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Thursday, 24 April 2014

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Major £20m campaign launched to help save Hadrian's Wall

A major £20 million fundraising campaign is underway to ensure the survival of Hadrian’s Wall for future generations.

Linda Tuttiett photo
Linda Tuttiett

The Hadrian’s Wall Trust has launched the appeal as it is faced with raising at least an extra £170,000 a year to maintain the world heritage site and develop visitor management.

It comes on the back of severe funding cuts over the last two years, according to the trust.

Linda Tuttiett, chief executive, explained: “The budget for the maintenance of the Hadrian’s Wall Path National Trail suffered a major reduction this year and now also needs additional support.

“We are determined to maintain the trail in excellent condition.

“The world heritage site is a national asset which attracts visitor spend of over £880m per year to the north of England.

“We want to give more people better access to all the world heritage site has to offer, from west Cumbria to Tyneside.”

The fundraising drive urges people to adopt virtual stones in a virtual Hadrian’s Wall by visiting www. adoptastone.co.uk.

Larger donations will qualify for one of the 162 turrets, while the biggest will be entitled to one of the 80 milecastles.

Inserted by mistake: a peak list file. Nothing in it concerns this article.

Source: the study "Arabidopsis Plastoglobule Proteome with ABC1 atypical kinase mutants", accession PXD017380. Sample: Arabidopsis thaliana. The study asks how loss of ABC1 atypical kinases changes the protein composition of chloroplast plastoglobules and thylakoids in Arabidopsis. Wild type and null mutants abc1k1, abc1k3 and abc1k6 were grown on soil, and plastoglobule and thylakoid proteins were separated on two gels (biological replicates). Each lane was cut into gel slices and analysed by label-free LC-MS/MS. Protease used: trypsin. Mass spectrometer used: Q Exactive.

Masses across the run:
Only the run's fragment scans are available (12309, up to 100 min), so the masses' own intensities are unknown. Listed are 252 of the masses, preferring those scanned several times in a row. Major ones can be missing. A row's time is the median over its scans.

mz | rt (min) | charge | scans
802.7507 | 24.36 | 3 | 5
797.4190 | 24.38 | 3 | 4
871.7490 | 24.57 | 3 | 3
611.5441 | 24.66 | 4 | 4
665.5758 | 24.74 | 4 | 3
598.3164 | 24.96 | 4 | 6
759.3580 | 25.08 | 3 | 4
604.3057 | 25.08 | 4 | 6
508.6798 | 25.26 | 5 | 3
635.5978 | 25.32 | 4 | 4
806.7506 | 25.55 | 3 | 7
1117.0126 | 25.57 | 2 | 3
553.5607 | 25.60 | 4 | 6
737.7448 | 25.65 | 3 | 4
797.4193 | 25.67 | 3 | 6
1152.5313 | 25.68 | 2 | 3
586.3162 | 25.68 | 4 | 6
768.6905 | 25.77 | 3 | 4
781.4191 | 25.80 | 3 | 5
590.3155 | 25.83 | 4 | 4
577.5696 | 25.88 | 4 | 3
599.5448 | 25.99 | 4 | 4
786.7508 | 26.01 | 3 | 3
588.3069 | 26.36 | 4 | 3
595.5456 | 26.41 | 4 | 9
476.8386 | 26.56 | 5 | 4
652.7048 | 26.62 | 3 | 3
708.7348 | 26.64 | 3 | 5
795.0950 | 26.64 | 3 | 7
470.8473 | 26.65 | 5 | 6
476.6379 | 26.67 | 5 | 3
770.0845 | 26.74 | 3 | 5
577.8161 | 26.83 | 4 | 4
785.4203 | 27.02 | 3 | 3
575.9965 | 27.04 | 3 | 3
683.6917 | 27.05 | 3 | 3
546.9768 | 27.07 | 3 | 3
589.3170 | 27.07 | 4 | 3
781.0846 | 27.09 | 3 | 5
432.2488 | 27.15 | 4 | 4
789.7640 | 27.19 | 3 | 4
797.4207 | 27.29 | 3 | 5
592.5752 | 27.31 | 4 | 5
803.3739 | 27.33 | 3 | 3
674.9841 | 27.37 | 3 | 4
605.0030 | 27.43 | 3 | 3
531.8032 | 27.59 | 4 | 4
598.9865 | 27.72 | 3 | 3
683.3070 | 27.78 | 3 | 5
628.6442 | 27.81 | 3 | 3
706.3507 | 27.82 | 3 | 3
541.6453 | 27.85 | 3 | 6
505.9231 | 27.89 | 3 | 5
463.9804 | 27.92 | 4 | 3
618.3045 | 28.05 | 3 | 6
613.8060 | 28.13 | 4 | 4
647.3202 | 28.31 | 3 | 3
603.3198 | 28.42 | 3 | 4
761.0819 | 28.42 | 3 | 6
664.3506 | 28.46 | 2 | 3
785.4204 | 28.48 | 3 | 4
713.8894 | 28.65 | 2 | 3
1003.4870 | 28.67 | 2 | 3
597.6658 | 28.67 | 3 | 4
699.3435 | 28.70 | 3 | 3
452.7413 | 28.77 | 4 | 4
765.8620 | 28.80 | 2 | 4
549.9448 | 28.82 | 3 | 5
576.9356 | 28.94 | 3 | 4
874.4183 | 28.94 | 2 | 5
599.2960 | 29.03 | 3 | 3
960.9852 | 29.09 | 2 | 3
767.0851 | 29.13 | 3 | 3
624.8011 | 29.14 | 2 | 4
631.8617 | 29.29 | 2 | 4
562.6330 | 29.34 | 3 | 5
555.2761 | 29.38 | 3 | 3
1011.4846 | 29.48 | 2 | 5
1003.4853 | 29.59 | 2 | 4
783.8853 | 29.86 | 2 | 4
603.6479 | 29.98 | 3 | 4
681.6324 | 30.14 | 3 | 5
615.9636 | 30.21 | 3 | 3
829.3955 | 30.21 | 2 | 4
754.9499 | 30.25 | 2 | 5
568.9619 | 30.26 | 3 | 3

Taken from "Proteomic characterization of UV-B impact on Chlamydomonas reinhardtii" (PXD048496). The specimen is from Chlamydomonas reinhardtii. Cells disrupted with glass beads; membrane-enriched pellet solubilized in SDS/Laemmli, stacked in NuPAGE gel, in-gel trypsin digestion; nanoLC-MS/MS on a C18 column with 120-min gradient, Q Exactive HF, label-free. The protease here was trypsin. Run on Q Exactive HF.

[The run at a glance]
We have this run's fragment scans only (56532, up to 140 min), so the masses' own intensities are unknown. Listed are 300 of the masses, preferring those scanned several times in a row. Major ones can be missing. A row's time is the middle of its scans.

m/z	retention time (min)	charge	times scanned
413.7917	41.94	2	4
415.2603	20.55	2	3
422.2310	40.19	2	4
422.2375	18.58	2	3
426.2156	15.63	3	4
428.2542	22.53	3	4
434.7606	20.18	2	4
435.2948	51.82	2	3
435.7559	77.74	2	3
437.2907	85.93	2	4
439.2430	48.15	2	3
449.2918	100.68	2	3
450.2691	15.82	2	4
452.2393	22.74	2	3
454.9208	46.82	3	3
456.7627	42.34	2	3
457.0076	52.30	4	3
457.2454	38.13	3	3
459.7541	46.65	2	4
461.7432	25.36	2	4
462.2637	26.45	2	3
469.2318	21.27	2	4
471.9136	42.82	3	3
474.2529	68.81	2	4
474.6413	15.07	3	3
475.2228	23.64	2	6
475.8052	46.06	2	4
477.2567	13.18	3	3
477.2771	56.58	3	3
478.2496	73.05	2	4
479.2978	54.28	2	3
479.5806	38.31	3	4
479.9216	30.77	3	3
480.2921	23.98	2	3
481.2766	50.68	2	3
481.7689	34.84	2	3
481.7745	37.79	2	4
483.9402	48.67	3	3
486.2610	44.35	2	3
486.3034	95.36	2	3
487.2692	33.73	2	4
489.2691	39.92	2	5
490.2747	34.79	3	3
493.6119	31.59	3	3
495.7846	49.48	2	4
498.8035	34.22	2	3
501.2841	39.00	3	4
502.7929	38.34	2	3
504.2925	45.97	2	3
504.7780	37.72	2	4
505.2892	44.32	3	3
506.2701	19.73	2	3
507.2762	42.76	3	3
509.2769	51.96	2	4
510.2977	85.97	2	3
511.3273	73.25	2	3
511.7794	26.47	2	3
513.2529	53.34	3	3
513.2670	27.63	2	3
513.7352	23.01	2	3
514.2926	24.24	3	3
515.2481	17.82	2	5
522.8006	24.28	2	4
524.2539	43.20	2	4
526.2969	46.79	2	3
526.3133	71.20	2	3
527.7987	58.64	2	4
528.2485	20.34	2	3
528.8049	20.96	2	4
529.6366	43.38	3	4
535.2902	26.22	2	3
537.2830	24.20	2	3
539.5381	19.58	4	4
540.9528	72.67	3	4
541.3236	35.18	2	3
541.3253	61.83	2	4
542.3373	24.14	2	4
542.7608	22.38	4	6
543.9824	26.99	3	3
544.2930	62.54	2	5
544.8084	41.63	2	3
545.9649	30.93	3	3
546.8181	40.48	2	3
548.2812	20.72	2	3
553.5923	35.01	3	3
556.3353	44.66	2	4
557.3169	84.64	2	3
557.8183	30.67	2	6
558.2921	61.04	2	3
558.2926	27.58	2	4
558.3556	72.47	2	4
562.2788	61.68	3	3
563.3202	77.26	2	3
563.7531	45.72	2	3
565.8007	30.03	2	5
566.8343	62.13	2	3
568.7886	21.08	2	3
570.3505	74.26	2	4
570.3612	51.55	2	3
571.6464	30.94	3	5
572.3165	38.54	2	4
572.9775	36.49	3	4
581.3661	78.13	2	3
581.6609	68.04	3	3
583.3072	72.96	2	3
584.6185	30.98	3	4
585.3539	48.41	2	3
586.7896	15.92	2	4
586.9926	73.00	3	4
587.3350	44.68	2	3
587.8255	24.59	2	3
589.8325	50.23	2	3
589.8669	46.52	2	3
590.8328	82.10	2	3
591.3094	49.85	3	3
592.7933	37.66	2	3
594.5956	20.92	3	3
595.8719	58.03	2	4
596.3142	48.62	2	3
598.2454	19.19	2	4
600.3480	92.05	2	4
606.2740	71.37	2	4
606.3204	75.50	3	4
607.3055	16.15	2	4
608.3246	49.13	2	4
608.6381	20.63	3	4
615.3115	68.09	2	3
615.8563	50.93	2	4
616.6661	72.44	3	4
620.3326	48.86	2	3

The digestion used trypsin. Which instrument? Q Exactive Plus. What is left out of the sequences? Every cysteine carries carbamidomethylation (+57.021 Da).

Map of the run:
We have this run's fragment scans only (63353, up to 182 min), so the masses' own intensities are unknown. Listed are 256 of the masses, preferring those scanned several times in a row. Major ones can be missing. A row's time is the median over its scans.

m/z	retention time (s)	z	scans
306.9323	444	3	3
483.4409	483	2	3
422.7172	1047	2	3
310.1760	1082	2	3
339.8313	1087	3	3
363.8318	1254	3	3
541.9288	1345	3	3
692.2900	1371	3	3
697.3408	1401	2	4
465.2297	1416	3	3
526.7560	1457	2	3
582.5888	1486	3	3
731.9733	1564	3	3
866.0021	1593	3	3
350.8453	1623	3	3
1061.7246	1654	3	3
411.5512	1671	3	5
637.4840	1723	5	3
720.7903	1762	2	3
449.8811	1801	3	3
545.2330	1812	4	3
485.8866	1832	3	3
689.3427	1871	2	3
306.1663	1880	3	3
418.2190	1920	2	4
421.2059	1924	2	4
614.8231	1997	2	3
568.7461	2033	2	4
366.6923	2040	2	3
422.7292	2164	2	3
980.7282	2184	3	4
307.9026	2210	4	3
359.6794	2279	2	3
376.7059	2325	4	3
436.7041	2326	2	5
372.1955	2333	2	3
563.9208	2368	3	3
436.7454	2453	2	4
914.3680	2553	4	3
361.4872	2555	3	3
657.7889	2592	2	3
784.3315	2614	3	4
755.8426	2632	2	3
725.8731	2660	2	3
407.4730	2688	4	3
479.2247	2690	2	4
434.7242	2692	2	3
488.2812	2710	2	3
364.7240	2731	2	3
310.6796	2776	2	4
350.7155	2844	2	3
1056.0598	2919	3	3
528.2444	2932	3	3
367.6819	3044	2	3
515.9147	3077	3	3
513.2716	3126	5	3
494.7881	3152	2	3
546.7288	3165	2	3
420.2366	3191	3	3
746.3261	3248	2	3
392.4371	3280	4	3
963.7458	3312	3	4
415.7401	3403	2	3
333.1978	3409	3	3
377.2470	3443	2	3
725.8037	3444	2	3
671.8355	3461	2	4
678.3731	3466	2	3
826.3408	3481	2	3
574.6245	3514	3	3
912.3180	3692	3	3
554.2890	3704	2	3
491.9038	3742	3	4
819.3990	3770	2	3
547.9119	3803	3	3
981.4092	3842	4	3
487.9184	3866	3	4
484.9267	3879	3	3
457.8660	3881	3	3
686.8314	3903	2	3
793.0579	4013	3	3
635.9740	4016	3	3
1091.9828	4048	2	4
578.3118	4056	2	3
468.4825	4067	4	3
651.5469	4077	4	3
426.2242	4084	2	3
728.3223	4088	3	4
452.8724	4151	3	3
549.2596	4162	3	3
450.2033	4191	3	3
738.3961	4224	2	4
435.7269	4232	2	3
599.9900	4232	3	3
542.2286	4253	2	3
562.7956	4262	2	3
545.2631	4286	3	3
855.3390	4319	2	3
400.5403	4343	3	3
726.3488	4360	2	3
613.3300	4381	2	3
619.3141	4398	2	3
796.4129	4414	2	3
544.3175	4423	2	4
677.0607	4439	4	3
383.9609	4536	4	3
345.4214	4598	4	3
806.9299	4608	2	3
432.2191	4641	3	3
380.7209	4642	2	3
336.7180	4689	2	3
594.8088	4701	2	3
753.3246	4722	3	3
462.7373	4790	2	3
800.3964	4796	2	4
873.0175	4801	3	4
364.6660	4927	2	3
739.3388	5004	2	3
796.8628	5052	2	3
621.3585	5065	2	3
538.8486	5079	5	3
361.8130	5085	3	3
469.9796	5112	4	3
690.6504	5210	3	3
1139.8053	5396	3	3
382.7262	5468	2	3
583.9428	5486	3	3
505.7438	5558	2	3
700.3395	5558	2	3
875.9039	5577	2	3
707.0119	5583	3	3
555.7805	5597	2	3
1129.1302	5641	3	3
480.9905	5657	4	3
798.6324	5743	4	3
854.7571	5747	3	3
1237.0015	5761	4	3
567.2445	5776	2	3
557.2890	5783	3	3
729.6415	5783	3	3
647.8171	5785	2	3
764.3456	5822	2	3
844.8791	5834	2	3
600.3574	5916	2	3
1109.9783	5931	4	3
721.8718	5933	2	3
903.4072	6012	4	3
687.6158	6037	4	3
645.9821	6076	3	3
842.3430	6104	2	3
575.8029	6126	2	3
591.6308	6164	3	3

Ms Tuttiett added: “We’re asking everyone who cares about Hadrian’s Wall to help if they can by adopting part of the wall.

“The website is fun to use with a small army of Roman characters, it’s informative about Roman sites along the wall and it has a serious message.”

Meanwhile, the trust also needs funding to set up a system to monitor the condition of the 150-mile long monument in the long term.

The scheme, called Wall Watch, will help staff monitor the impact of both visitors and climate change.

Another problem facing the landmark is ongoing erosion of earthworks that form part of the wall.

Large sections of the wall, which are made of up earthworks like vallum, are being affected by visitors and livestock.

The trust says it hopes to raise £20m not only to secure the wall’s future but also to reinvest large amounts over the next decade.

“That would be a great cause for celebration in 2022 – the 1,900th anniversary of the building of Hadrian’s Wall”, Ms Tuttiett said.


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